Implantable device makes gains on CPAP therapy
CLEVELAND – A new device that stimulates a nerve at the back of the tongue to open a person’s airway effectively treats obstructive sleep apnea (OSA), making it a viable alternative to CPAP therapy, researchers say in a study published in the Jan. 9 issue of the New England Journal of Medicine.
The implantable device is called Inspire Upper Airway Stimulation. It delivers a mild electrical stimulation to the base of the tongue, preventing it from collapsing and blocking the airway. Patients turn the device on and off with a hand-held programmer.
“This device is a first of its kind therapy, and has the potential to help the many people suffering form moderate to severe sleep apnea who are unable to use or cannot tolerate CPAP,” said Kingman Strohl, senior study author, pulmonologist at University Hospital Case Medical Center and professor of Medicine at Case Western Reserve University School of Medicine.
Researchers studied 126 patients with moderate to severe sleep apnea who could not use or adhere to CPAP therapy. To qualify for inclusion, study subjects could not be obese and had to show their OSA was tongue-related. Earlier studies showed the implant is less effective in obese patients and those with soft-palate collapse, according to news reports.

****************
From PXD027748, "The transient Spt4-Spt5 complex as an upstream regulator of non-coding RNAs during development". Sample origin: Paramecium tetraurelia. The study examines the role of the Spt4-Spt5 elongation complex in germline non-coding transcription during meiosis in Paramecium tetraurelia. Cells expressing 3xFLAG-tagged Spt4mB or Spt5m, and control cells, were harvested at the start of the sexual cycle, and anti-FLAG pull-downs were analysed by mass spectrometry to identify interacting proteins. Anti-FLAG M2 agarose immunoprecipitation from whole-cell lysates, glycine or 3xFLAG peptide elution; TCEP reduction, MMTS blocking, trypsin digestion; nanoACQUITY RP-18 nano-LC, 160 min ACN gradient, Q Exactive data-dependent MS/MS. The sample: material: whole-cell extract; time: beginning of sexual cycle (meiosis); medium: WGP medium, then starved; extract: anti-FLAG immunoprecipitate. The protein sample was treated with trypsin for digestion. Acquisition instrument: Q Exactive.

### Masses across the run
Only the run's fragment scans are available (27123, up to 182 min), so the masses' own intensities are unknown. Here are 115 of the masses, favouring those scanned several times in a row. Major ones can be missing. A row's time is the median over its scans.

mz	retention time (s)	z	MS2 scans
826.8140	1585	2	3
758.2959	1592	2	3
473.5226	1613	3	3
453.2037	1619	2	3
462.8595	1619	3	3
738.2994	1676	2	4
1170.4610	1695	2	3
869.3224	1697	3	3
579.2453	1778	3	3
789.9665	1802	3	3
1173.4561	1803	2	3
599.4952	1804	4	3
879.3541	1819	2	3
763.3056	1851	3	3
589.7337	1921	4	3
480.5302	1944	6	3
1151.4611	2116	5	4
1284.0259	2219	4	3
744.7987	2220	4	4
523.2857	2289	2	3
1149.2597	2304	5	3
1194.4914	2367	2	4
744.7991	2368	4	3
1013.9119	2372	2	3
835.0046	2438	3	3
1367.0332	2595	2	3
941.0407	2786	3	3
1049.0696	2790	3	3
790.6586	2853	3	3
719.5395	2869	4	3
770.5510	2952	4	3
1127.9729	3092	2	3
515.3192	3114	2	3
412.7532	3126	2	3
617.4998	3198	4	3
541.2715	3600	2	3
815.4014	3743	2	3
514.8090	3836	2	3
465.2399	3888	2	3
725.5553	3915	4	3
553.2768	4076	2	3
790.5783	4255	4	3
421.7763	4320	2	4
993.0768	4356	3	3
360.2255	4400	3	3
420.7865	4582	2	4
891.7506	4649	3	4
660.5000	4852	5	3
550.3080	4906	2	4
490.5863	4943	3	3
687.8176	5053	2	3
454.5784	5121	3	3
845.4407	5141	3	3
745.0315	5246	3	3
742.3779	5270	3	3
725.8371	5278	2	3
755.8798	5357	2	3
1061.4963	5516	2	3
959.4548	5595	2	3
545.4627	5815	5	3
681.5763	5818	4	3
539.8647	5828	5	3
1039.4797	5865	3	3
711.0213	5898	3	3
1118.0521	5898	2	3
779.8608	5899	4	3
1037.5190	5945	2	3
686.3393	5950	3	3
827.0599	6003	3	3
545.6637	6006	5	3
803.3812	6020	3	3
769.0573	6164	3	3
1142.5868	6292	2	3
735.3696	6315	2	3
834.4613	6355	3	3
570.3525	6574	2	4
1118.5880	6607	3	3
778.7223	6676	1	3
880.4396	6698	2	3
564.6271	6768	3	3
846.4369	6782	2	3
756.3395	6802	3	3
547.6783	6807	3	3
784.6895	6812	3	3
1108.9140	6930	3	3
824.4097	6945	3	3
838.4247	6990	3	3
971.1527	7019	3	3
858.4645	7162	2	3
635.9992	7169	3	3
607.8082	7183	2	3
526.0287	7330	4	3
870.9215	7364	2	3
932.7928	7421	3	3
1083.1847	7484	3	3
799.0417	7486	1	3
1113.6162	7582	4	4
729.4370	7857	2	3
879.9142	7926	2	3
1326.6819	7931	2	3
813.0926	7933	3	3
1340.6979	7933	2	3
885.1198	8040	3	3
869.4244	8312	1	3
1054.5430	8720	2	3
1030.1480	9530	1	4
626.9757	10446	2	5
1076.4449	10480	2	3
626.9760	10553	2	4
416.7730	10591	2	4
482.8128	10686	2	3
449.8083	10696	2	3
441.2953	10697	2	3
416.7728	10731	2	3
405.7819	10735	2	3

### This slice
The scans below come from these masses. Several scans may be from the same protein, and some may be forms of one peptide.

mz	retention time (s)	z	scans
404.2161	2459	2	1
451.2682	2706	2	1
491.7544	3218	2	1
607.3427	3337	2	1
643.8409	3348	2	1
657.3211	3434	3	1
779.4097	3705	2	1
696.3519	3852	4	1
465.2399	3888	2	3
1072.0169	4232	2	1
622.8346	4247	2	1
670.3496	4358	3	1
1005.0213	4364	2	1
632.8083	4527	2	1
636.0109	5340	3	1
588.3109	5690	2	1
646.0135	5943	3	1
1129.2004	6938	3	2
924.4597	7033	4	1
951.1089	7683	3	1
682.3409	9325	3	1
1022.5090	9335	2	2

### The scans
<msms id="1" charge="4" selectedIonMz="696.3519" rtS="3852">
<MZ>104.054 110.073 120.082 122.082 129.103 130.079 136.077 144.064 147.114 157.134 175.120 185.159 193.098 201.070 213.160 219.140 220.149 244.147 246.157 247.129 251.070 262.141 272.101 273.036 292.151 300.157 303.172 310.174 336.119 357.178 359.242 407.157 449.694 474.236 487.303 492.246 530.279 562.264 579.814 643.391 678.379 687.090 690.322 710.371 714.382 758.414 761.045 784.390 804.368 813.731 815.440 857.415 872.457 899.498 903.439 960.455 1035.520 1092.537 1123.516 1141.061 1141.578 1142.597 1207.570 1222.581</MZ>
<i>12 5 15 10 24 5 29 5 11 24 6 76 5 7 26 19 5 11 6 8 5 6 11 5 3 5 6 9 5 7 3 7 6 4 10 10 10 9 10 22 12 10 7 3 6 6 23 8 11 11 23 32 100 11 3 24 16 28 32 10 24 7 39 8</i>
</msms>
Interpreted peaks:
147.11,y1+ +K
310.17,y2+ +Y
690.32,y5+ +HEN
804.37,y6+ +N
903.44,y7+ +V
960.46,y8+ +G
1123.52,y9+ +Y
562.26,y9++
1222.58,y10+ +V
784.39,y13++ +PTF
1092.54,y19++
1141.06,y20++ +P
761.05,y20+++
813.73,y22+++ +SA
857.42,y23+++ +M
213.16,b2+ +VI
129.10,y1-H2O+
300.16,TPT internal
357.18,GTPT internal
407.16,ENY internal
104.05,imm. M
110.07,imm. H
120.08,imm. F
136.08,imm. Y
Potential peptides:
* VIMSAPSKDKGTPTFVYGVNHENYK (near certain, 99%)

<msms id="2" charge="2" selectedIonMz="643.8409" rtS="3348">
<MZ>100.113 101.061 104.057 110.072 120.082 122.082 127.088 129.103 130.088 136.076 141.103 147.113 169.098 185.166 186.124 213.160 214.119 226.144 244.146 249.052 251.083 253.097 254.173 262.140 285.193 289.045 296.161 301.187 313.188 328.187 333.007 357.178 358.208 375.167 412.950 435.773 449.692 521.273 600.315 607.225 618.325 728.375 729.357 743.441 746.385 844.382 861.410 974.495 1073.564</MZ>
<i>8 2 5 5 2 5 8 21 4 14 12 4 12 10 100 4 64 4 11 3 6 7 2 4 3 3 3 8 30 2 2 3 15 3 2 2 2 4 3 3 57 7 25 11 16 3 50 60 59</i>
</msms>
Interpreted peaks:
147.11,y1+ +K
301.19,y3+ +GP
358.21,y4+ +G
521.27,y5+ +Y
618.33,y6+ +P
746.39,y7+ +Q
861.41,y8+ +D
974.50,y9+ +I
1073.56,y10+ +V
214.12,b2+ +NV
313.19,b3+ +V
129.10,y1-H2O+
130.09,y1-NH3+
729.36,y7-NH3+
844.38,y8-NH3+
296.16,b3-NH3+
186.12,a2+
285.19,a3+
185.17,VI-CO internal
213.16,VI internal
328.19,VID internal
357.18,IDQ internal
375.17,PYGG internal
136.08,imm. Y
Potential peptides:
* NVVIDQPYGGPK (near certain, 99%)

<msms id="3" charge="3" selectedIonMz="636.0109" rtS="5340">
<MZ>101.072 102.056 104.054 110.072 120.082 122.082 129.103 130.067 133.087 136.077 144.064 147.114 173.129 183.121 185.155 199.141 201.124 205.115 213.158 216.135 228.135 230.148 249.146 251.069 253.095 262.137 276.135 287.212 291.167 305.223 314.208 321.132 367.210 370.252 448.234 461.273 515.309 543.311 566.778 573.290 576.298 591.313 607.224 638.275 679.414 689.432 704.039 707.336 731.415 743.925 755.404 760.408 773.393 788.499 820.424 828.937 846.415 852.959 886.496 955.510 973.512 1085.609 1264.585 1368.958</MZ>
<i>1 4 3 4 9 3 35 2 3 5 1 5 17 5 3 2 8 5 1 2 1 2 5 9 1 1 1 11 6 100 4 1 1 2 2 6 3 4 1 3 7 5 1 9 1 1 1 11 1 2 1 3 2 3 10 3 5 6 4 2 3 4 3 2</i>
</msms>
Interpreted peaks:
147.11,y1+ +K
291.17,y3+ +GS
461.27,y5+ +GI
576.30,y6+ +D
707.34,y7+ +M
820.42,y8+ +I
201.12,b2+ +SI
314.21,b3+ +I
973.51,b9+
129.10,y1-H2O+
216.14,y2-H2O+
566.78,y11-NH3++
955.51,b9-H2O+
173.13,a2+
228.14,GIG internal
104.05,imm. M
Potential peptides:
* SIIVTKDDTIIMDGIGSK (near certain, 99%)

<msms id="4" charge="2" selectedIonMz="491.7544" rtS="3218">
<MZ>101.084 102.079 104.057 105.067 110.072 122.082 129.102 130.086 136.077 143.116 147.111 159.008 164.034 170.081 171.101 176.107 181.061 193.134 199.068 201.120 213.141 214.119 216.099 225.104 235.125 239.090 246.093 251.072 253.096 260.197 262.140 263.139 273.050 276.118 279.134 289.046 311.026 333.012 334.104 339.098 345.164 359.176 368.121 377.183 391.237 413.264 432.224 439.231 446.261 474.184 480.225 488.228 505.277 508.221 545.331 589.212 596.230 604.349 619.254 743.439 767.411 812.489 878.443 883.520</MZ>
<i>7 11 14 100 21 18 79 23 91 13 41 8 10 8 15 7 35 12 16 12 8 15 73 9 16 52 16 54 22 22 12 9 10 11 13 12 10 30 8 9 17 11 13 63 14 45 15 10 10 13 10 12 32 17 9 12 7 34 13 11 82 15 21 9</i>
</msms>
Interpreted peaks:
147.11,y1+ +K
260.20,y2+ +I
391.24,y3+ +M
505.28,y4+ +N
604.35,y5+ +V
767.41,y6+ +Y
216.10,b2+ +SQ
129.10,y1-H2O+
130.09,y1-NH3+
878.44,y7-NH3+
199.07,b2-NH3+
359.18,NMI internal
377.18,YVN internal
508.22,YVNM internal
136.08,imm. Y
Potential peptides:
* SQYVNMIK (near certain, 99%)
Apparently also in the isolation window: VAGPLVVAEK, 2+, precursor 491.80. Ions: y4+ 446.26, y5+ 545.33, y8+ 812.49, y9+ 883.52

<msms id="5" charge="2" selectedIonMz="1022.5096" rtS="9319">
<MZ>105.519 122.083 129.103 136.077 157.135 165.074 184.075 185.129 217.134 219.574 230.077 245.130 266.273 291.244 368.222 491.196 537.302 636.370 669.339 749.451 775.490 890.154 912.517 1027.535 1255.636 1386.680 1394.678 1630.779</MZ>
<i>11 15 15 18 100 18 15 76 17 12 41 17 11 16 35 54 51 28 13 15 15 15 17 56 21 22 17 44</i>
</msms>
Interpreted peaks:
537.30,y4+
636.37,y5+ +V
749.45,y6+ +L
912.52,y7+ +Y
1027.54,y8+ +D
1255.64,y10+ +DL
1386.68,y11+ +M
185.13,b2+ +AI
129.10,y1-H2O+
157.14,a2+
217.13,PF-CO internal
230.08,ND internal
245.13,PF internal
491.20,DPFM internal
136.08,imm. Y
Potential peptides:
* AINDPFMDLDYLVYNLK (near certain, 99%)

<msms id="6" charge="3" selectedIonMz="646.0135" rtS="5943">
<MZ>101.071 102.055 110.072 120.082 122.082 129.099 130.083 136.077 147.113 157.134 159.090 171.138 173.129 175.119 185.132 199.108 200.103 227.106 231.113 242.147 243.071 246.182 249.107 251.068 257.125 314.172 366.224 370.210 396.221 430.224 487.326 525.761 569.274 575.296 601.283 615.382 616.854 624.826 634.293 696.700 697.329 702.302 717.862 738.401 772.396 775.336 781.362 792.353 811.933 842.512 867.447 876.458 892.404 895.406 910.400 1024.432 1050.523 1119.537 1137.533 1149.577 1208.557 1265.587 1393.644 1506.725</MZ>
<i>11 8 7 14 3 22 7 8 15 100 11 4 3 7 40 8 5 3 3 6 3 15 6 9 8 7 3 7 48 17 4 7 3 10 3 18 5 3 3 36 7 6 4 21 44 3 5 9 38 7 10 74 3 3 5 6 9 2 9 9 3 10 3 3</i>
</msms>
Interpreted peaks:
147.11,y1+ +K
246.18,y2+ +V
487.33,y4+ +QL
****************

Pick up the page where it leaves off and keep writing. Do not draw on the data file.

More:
To conduct the study, researchers measured the patients’ apnea-hypopnea index (AHI) and oxygen desaturation index (ODI) and found that after a year using the device patients’ median AHI score fell 68% and their median ODI score dropped 70%, according to the release.
A sub-study then found a sharp rise in the AHI index, fatigue and snoring of 23 patients who had the device removed for a week, researchers said.
The FDA is reviewing data on the Inspire Upper Airway Stimulation device, which has been provisionally approved for use in Europe, according to the release.
Device maker Inspire Medical Systems funded the study.